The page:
The Commission's staff, which includes a full range of environmental and engineering experts, is party in a power plant siting procedure and is charged with providing the Energy Commission with an independent assessment of the project. The staff's function is to review information provided by the applicant; coordinate with other federal, state and local agencies; do necessary field studies; and prepare and present testimony in hearings. The staff also implement a compliance monitoring program to ensure that power plants are constructed and operated according to the conditions of certification.

Docket Unit

The Energy Commission's Docket Unit is the repository for official records of all Commission rulemaking and regulatory proceedings, including certification for energy facilities. Upon request, the unit provides copies of docketed materials at a nominal charge when such documents are not available from the Energy Commission Library or the Publications Unit, located at 1516 Ninth Street in Sacramento. In certain instances, copies of docketed material also are available at selected public libraries throughout California and in communities effected by the proposed facility. With the advent of the Commission's Internet site, many documents that are filed electronically with the Docket Unit are also made available on the Web site.

Role of the Public Adviser

The Energy Commission nominates and the Governor appoints a Public Adviser who is responsible for ensuring that the public and other interested parties have full opportunities to participate in the Commission's proceedings, including the certification of energy facilities. The Public Adviser's accessibility affords California citizens the unique opportunity to be a part of energy decision-making which could affect their lives. Appointed by the Governor to a three-year term, the Public Adviser has the primary responsibility of fostering public understanding of and participation in the certification process.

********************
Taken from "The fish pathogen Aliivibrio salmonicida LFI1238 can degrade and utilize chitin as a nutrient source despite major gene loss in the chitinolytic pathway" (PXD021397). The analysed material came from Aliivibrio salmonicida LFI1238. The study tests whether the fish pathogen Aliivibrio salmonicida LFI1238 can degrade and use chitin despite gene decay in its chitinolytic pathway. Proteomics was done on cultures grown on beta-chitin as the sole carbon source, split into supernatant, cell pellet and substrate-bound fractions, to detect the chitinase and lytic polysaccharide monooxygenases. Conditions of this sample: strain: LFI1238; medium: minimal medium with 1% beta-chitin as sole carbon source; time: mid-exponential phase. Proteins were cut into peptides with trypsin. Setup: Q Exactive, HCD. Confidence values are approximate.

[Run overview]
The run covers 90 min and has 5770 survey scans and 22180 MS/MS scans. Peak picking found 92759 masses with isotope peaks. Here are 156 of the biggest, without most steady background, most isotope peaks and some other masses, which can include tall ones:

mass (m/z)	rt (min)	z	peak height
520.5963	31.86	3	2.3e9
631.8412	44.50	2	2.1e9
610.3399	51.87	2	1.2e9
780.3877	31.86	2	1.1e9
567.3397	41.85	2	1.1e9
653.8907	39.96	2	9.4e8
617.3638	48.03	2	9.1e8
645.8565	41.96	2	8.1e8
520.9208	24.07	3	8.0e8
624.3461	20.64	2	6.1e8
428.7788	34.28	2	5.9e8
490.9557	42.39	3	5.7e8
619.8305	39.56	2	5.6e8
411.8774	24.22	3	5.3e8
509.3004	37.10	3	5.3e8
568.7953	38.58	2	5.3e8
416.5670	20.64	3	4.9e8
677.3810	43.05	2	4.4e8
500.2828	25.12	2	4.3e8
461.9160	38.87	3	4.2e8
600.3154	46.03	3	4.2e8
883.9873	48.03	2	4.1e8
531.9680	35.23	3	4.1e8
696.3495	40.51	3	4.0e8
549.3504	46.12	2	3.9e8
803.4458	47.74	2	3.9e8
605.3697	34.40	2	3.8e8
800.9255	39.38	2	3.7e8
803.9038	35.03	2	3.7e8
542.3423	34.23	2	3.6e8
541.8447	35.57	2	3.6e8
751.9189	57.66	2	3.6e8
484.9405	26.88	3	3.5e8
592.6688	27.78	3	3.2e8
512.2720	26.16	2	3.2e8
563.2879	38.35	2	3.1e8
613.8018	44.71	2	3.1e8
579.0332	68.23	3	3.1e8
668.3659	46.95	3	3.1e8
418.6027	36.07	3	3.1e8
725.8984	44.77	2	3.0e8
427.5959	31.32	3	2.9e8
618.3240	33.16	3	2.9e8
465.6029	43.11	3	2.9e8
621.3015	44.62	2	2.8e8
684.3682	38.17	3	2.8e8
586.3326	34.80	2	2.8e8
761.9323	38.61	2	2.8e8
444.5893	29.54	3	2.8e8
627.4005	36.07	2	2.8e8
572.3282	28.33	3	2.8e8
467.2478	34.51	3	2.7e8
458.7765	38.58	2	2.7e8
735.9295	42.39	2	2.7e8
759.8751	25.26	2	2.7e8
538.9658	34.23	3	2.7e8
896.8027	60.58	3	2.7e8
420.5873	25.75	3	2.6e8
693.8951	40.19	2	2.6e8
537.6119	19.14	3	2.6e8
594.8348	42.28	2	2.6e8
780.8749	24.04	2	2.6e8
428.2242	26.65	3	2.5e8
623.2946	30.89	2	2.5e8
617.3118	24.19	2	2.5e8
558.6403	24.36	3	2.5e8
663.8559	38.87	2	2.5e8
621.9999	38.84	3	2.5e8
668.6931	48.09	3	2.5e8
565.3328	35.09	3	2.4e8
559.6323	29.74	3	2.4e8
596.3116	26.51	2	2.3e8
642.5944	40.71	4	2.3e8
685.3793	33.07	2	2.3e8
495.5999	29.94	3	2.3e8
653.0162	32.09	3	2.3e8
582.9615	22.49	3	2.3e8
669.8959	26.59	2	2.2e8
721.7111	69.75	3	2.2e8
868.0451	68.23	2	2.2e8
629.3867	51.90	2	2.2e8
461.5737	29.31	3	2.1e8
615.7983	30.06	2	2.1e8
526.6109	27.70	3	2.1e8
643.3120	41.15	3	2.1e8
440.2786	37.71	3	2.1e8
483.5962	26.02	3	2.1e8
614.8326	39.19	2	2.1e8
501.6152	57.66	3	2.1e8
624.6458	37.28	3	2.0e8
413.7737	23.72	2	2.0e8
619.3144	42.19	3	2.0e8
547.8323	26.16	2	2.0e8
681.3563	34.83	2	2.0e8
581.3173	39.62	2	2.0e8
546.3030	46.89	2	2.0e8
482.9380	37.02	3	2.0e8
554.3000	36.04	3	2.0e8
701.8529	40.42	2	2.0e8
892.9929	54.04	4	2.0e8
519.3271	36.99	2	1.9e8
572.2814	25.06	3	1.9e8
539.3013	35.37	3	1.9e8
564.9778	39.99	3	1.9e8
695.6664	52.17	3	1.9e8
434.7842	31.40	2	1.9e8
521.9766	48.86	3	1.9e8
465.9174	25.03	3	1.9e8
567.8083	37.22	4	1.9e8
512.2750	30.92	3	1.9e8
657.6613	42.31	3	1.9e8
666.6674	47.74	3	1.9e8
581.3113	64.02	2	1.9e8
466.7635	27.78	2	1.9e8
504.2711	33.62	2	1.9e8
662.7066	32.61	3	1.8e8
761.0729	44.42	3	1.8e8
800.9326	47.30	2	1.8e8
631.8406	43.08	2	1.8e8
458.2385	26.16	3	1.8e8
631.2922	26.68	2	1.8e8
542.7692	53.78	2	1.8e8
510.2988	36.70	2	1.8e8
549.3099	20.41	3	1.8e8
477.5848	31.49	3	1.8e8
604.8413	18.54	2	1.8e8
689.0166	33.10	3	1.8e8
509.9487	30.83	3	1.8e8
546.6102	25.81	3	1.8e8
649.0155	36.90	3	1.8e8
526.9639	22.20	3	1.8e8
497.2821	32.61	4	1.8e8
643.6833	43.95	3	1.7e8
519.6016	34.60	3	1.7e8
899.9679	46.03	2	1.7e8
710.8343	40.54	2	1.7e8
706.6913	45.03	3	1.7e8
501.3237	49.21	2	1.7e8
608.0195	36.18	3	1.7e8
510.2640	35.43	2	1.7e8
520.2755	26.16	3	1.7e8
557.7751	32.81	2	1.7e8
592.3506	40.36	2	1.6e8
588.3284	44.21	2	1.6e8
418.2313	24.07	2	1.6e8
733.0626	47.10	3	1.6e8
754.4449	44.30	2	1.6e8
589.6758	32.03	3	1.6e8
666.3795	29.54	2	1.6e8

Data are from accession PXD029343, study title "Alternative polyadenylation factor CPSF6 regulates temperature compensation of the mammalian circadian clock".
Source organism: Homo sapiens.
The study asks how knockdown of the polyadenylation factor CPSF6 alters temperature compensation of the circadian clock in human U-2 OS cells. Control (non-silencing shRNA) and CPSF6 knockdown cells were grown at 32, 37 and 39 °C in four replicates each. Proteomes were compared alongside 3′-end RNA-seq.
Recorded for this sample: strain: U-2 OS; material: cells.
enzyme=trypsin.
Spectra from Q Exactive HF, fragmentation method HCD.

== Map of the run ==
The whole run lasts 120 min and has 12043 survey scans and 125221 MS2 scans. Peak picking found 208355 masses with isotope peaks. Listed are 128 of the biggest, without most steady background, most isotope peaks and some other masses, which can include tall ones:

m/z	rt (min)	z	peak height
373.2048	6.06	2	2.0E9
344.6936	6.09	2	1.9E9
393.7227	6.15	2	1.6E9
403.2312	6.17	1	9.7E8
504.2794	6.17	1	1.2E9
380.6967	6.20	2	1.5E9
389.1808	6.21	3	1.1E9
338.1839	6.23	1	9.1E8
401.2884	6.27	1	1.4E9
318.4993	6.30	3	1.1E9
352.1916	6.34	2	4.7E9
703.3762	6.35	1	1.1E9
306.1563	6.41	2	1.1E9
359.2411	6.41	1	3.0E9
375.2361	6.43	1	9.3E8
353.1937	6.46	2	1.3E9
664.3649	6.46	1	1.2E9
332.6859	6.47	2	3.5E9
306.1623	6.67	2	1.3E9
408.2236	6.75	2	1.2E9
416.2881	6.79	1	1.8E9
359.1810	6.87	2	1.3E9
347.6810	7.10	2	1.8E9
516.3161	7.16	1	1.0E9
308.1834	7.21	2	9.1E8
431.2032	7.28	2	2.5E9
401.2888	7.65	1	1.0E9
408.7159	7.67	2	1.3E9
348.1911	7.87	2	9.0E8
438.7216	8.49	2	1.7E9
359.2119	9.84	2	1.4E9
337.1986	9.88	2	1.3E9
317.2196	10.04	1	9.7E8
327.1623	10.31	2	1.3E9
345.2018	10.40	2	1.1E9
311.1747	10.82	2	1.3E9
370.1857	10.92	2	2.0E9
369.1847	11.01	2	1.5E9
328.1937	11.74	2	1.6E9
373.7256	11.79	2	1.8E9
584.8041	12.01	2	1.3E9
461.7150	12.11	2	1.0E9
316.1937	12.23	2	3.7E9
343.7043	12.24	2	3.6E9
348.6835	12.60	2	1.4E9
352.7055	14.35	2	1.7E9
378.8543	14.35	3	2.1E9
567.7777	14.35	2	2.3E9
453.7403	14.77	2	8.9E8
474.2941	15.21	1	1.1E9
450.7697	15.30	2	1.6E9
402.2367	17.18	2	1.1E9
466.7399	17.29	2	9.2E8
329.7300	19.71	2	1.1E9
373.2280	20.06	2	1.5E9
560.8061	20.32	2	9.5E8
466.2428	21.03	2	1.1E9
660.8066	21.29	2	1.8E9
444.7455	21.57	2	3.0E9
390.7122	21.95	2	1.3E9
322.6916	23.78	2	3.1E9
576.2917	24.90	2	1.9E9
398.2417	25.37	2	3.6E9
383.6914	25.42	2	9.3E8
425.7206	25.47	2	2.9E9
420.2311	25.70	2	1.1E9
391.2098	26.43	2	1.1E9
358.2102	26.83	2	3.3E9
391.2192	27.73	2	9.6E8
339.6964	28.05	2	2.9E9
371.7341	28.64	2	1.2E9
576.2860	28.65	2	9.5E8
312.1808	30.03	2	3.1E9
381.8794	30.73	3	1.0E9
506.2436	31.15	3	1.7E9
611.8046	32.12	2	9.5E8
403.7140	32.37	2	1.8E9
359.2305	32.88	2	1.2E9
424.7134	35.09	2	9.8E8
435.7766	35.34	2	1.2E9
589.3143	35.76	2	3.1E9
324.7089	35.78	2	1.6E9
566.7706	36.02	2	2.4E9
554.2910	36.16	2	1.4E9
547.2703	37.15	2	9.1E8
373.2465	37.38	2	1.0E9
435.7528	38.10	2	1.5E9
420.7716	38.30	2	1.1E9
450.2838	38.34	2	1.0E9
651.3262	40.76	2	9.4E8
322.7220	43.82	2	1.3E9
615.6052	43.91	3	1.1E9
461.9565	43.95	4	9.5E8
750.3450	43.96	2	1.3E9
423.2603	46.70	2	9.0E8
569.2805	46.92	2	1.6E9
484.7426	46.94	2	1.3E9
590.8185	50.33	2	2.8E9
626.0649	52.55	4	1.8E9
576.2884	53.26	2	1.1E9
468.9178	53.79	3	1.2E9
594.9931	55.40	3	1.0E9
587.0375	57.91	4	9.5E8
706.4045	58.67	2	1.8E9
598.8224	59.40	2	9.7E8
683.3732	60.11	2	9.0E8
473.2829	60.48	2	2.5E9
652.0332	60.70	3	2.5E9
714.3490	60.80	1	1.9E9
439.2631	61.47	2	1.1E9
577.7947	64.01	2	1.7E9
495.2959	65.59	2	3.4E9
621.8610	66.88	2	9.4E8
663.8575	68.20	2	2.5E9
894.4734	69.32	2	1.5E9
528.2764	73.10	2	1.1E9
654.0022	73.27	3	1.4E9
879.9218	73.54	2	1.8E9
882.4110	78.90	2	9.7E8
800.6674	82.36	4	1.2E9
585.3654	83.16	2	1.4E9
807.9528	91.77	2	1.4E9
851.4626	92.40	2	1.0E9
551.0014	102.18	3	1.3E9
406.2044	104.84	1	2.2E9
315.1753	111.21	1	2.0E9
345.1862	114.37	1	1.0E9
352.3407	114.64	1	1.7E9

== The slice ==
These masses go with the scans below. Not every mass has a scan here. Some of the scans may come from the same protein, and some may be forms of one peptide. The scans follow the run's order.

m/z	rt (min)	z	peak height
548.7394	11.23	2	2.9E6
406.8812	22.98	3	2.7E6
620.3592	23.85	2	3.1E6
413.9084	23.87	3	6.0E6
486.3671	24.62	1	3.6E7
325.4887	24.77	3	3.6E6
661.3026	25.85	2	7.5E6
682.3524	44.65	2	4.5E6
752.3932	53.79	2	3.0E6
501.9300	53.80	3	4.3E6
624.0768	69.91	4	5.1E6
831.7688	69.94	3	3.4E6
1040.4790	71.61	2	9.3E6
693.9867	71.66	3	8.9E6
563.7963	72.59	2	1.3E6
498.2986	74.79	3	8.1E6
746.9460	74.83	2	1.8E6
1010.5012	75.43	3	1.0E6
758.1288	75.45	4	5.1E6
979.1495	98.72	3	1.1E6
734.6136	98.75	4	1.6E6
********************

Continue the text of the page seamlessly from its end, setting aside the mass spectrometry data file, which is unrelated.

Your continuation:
The Public Adviser does not act as the public's legal counsel before the Commission but rather advises the public on effective ways to participate in the proceedings.

Methods of Public Participation

Interest List:

Interested persons can be assured notification of upcoming Energy Commission meetings, workshops, hearings and site visits pertaining to a proposed power plant siting case by requesting their names be added to the project's "interest list." Persons may do so at any of the workshops or hearings on the project or by calling the Public Adviser's toll-free number: 800-822-6228.